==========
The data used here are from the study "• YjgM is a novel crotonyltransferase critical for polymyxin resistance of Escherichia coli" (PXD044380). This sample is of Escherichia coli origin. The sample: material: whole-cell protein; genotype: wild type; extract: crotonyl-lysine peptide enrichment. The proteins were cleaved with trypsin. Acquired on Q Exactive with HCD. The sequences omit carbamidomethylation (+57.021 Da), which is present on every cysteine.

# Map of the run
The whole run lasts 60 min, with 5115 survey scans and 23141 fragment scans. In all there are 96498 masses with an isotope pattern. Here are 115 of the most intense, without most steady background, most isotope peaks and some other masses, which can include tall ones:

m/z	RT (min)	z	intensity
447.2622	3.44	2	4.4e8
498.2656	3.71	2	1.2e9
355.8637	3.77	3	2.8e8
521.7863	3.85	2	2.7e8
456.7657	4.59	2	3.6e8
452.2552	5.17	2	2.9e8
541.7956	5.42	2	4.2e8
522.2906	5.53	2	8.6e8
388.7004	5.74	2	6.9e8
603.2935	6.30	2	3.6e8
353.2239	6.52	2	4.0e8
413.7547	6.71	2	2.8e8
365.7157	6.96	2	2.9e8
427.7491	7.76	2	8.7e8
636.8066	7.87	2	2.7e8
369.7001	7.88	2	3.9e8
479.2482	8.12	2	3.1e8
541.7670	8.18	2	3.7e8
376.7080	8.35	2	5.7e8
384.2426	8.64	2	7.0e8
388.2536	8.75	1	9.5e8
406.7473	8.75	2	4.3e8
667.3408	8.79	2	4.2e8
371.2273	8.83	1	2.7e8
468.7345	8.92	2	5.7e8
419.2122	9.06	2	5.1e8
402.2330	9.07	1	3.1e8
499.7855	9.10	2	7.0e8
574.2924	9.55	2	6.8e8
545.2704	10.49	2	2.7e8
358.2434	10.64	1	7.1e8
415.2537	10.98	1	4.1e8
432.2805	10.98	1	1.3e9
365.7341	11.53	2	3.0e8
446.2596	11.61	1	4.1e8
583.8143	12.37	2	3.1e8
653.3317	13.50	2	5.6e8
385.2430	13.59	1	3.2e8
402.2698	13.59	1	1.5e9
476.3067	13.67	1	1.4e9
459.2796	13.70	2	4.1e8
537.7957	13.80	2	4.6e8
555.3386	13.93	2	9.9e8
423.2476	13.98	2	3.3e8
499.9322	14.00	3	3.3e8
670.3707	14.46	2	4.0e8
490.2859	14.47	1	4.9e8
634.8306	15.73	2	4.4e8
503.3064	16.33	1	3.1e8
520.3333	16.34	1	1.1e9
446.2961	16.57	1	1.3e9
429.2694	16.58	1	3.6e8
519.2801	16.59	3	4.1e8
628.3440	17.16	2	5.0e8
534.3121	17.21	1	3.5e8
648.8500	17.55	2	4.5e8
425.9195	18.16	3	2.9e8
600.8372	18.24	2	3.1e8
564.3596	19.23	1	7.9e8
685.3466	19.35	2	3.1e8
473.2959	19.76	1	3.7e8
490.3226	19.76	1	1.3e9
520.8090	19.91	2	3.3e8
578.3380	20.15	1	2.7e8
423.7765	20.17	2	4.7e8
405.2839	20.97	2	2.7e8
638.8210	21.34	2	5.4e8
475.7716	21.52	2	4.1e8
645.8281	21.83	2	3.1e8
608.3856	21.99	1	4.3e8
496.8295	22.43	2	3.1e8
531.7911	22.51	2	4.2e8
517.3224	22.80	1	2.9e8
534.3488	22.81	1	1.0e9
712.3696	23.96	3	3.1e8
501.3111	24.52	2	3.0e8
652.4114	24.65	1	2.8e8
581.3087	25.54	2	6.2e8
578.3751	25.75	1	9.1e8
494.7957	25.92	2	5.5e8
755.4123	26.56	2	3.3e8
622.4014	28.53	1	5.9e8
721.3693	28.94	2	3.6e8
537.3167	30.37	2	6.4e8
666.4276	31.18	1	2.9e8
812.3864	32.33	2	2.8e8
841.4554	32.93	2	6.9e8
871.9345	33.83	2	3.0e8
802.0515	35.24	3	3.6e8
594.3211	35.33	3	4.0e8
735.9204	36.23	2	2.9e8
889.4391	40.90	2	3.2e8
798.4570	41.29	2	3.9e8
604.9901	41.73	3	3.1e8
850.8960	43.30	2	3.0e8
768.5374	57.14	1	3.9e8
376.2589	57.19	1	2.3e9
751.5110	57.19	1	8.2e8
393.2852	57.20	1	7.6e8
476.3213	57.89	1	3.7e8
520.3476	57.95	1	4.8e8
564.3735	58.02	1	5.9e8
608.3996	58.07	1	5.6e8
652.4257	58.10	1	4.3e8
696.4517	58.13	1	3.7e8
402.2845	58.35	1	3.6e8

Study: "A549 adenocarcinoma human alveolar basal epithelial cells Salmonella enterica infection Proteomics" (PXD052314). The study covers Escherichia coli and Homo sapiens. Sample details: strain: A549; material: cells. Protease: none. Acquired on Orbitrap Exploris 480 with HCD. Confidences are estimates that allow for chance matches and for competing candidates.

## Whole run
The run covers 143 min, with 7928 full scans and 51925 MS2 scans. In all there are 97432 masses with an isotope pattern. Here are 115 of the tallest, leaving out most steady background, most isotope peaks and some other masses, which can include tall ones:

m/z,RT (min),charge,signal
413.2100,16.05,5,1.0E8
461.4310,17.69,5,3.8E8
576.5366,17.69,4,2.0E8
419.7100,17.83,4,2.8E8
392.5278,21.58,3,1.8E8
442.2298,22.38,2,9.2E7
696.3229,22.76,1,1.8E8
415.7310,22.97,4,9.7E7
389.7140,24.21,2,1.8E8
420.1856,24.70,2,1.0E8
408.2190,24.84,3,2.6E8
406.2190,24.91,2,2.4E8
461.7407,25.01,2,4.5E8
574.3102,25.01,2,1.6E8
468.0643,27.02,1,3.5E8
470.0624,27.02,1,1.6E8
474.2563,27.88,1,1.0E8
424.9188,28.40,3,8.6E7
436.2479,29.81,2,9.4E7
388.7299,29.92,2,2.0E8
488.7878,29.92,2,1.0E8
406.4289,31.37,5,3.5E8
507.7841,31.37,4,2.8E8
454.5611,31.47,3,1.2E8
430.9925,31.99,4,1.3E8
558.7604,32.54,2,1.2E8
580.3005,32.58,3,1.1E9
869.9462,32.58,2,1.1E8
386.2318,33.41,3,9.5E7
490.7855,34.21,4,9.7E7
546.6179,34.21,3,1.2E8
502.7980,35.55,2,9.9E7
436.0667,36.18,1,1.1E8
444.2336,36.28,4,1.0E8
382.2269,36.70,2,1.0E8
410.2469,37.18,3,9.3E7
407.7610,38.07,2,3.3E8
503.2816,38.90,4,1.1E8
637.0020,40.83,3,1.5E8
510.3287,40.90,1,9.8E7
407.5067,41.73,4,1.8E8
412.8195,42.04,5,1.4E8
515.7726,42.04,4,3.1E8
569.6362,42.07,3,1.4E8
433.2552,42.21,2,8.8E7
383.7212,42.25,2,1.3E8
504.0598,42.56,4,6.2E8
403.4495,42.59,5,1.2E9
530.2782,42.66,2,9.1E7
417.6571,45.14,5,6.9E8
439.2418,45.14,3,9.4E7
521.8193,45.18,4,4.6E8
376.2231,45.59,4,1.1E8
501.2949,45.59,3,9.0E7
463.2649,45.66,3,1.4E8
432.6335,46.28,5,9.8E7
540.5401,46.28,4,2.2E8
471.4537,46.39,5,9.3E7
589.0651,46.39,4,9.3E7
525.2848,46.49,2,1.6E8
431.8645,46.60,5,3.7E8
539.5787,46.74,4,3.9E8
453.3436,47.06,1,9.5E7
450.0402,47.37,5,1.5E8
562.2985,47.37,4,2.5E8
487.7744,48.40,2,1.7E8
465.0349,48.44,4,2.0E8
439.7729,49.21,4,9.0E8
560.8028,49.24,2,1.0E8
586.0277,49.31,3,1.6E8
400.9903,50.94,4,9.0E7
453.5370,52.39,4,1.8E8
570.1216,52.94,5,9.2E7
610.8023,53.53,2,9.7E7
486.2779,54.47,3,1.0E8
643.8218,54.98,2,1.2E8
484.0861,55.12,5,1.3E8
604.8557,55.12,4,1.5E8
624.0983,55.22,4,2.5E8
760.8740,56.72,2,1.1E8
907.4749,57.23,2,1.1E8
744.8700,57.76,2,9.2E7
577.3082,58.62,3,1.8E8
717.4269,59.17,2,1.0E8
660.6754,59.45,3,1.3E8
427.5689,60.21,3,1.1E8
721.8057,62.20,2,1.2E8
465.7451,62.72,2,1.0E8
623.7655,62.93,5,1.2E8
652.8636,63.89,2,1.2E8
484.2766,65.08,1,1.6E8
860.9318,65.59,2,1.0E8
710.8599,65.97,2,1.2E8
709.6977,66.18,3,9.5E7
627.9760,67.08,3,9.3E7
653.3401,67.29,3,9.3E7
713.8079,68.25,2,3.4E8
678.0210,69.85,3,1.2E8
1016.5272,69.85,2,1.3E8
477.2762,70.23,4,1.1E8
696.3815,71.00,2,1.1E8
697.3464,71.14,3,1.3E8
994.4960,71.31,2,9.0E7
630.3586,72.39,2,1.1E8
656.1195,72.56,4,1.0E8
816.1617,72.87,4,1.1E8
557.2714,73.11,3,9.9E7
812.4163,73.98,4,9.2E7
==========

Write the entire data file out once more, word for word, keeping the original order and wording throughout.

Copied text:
The data used here are from the study "• YjgM is a novel crotonyltransferase critical for polymyxin resistance of Escherichia coli" (PXD044380). This sample is of Escherichia coli origin. The sample: material: whole-cell protein; genotype: wild type; extract: crotonyl-lysine peptide enrichment. The proteins were cleaved with trypsin. Acquired on Q Exactive with HCD. The sequences omit carbamidomethylation (+57.021 Da), which is present on every cysteine.

# Map of the run
The whole run lasts 60 min, with 5115 survey scans and 23141 fragment scans. In all there are 96498 masses with an isotope pattern. Here are 115 of the most intense, without most steady background, most isotope peaks and some other masses, which can include tall ones:

m/z	RT (min)	z	intensity
447.2622	3.44	2	4.4e8
498.2656	3.71	2	1.2e9
355.8637	3.77	3	2.8e8
521.7863	3.85	2	2.7e8
456.7657	4.59	2	3.6e8
452.2552	5.17	2	2.9e8
541.7956	5.42	2	4.2e8
522.2906	5.53	2	8.6e8
388.7004	5.74	2	6.9e8
603.2935	6.30	2	3.6e8
353.2239	6.52	2	4.0e8
413.7547	6.71	2	2.8e8
365.7157	6.96	2	2.9e8
427.7491	7.76	2	8.7e8
636.8066	7.87	2	2.7e8
369.7001	7.88	2	3.9e8
479.2482	8.12	2	3.1e8
541.7670	8.18	2	3.7e8
376.7080	8.35	2	5.7e8
384.2426	8.64	2	7.0e8
388.2536	8.75	1	9.5e8
406.7473	8.75	2	4.3e8
667.3408	8.79	2	4.2e8
371.2273	8.83	1	2.7e8
468.7345	8.92	2	5.7e8
419.2122	9.06	2	5.1e8
402.2330	9.07	1	3.1e8
499.7855	9.10	2	7.0e8
574.2924	9.55	2	6.8e8
545.2704	10.49	2	2.7e8
358.2434	10.64	1	7.1e8
415.2537	10.98	1	4.1e8
432.2805	10.98	1	1.3e9
365.7341	11.53	2	3.0e8
446.2596	11.61	1	4.1e8
583.8143	12.37	2	3.1e8
653.3317	13.50	2	5.6e8
385.2430	13.59	1	3.2e8
402.2698	13.59	1	1.5e9
476.3067	13.67	1	1.4e9
459.2796	13.70	2	4.1e8
537.7957	13.80	2	4.6e8
555.3386	13.93	2	9.9e8
423.2476	13.98	2	3.3e8
499.9322	14.00	3	3.3e8
670.3707	14.46	2	4.0e8
490.2859	14.47	1	4.9e8
634.8306	15.73	2	4.4e8
503.3064	16.33	1	3.1e8
520.3333	16.34	1	1.1e9
446.2961	16.57	1	1.3e9
429.2694	16.58	1	3.6e8
519.2801	16.59	3	4.1e8
628.3440	17.16	2	5.0e8
534.3121	17.21	1	3.5e8
648.8500	17.55	2	4.5e8
425.9195	18.16	3	2.9e8
600.8372	18.24	2	3.1e8
564.3596	19.23	1	7.9e8
685.3466	19.35	2	3.1e8
473.2959	19.76	1	3.7e8
490.3226	19.76	1	1.3e9
520.8090	19.91	2	3.3e8
578.3380	20.15	1	2.7e8
423.7765	20.17	2	4.7e8
405.2839	20.97	2	2.7e8
638.8210	21.34	2	5.4e8
475.7716	21.52	2	4.1e8
645.8281	21.83	2	3.1e8
608.3856	21.99	1	4.3e8
496.8295	22.43	2	3.1e8
531.7911	22.51	2	4.2e8
517.3224	22.80	1	2.9e8
534.3488	22.81	1	1.0e9
712.3696	23.96	3	3.1e8
501.3111	24.52	2	3.0e8
652.4114	24.65	1	2.8e8
581.3087	25.54	2	6.2e8
578.3751	25.75	1	9.1e8
494.7957	25.92	2	5.5e8
755.4123	26.56	2	3.3e8
622.4014	28.53	1	5.9e8
721.3693	28.94	2	3.6e8
537.3167	30.37	2	6.4e8
666.4276	31.18	1	2.9e8
812.3864	32.33	2	2.8e8
841.4554	32.93	2	6.9e8
871.9345	33.83	2	3.0e8
802.0515	35.24	3	3.6e8
594.3211	35.33	3	4.0e8
735.9204	36.23	2	2.9e8
889.4391	40.90	2	3.2e8
798.4570	41.29	2	3.9e8
604.9901	41.73	3	3.1e8
850.8960	43.30	2	3.0e8
768.5374	57.14	1	3.9e8
376.2589	57.19	1	2.3e9
751.5110	57.19	1	8.2e8
393.2852	57.20	1	7.6e8
476.3213	57.89	1	3.7e8
520.3476	57.95	1	4.8e8
564.3735	58.02	1	5.9e8
608.3996	58.07	1	5.6e8
652.4257	58.10	1	4.3e8
696.4517	58.13	1	3.7e8
402.2845	58.35	1	3.6e8

Study: "A549 adenocarcinoma human alveolar basal epithelial cells Salmonella enterica infection Proteomics" (PXD052314). The study covers Escherichia coli and Homo sapiens. Sample details: strain: A549; material: cells. Protease: none. Acquired on Orbitrap Exploris 480 with HCD. Confidences are estimates that allow for chance matches and for competing candidates.

## Whole run
The run covers 143 min, with 7928 full scans and 51925 MS2 scans. In all there are 97432 masses with an isotope pattern. Here are 115 of the tallest, leaving out most steady background, most isotope peaks and some other masses, which can include tall ones:

m/z,RT (min),charge,signal
413.2100,16.05,5,1.0E8
461.4310,17.69,5,3.8E8
576.5366,17.69,4,2.0E8
419.7100,17.83,4,2.8E8
392.5278,21.58,3,1.8E8
442.2298,22.38,2,9.2E7
696.3229,22.76,1,1.8E8
415.7310,22.97,4,9.7E7
389.7140,24.21,2,1.8E8
420.1856,24.70,2,1.0E8
408.2190,24.84,3,2.6E8
406.2190,24.91,2,2.4E8
461.7407,25.01,2,4.5E8
574.3102,25.01,2,1.6E8
468.0643,27.02,1,3.5E8
470.0624,27.02,1,1.6E8
474.2563,27.88,1,1.0E8
424.9188,28.40,3,8.6E7
436.2479,29.81,2,9.4E7
388.7299,29.92,2,2.0E8
488.7878,29.92,2,1.0E8
406.4289,31.37,5,3.5E8
507.7841,31.37,4,2.8E8
454.5611,31.47,3,1.2E8
430.9925,31.99,4,1.3E8
558.7604,32.54,2,1.2E8
580.3005,32.58,3,1.1E9
869.9462,32.58,2,1.1E8
386.2318,33.41,3,9.5E7
490.7855,34.21,4,9.7E7
546.6179,34.21,3,1.2E8
502.7980,35.55,2,9.9E7
436.0667,36.18,1,1.1E8
444.2336,36.28,4,1.0E8
382.2269,36.70,2,1.0E8
410.2469,37.18,3,9.3E7
407.7610,38.07,2,3.3E8
503.2816,38.90,4,1.1E8
637.0020,40.83,3,1.5E8
510.3287,40.90,1,9.8E7
407.5067,41.73,4,1.8E8
412.8195,42.04,5,1.4E8
515.7726,42.04,4,3.1E8
569.6362,42.07,3,1.4E8
433.2552,42.21,2,8.8E7
383.7212,42.25,2,1.3E8
504.0598,42.56,4,6.2E8
403.4495,42.59,5,1.2E9
530.2782,42.66,2,9.1E7
417.6571,45.14,5,6.9E8
439.2418,45.14,3,9.4E7
521.8193,45.18,4,4.6E8
376.2231,45.59,4,1.1E8
501.2949,45.59,3,9.0E7
463.2649,45.66,3,1.4E8
432.6335,46.28,5,9.8E7
540.5401,46.28,4,2.2E8
471.4537,46.39,5,9.3E7
589.0651,46.39,4,9.3E7
525.2848,46.49,2,1.6E8
431.8645,46.60,5,3.7E8
539.5787,46.74,4,3.9E8
453.3436,47.06,1,9.5E7
450.0402,47.37,5,1.5E8
562.2985,47.37,4,2.5E8
487.7744,48.40,2,1.7E8
465.0349,48.44,4,2.0E8
439.7729,49.21,4,9.0E8
560.8028,49.24,2,1.0E8
586.0277,49.31,3,1.6E8
400.9903,50.94,4,9.0E7
453.5370,52.39,4,1.8E8
570.1216,52.94,5,9.2E7
610.8023,53.53,2,9.7E7
486.2779,54.47,3,1.0E8
643.8218,54.98,2,1.2E8
484.0861,55.12,5,1.3E8
604.8557,55.12,4,1.5E8
624.0983,55.22,4,2.5E8
760.8740,56.72,2,1.1E8
907.4749,57.23,2,1.1E8
744.8700,57.76,2,9.2E7
577.3082,58.62,3,1.8E8
717.4269,59.17,2,1.0E8
660.6754,59.45,3,1.3E8
427.5689,60.21,3,1.1E8
721.8057,62.20,2,1.2E8
465.7451,62.72,2,1.0E8
623.7655,62.93,5,1.2E8
652.8636,63.89,2,1.2E8
484.2766,65.08,1,1.6E8
860.9318,65.59,2,1.0E8
710.8599,65.97,2,1.2E8
709.6977,66.18,3,9.5E7
627.9760,67.08,3,9.3E7
653.3401,67.29,3,9.3E7
713.8079,68.25,2,3.4E8
678.0210,69.85,3,1.2E8
1016.5272,69.85,2,1.3E8
477.2762,70.23,4,1.1E8
696.3815,71.00,2,1.1E8
697.3464,71.14,3,1.3E8
994.4960,71.31,2,9.0E7
630.3586,72.39,2,1.1E8
656.1195,72.56,4,1.0E8
816.1617,72.87,4,1.1E8
557.2714,73.11,3,9.9E7
812.4163,73.98,4,9.2E7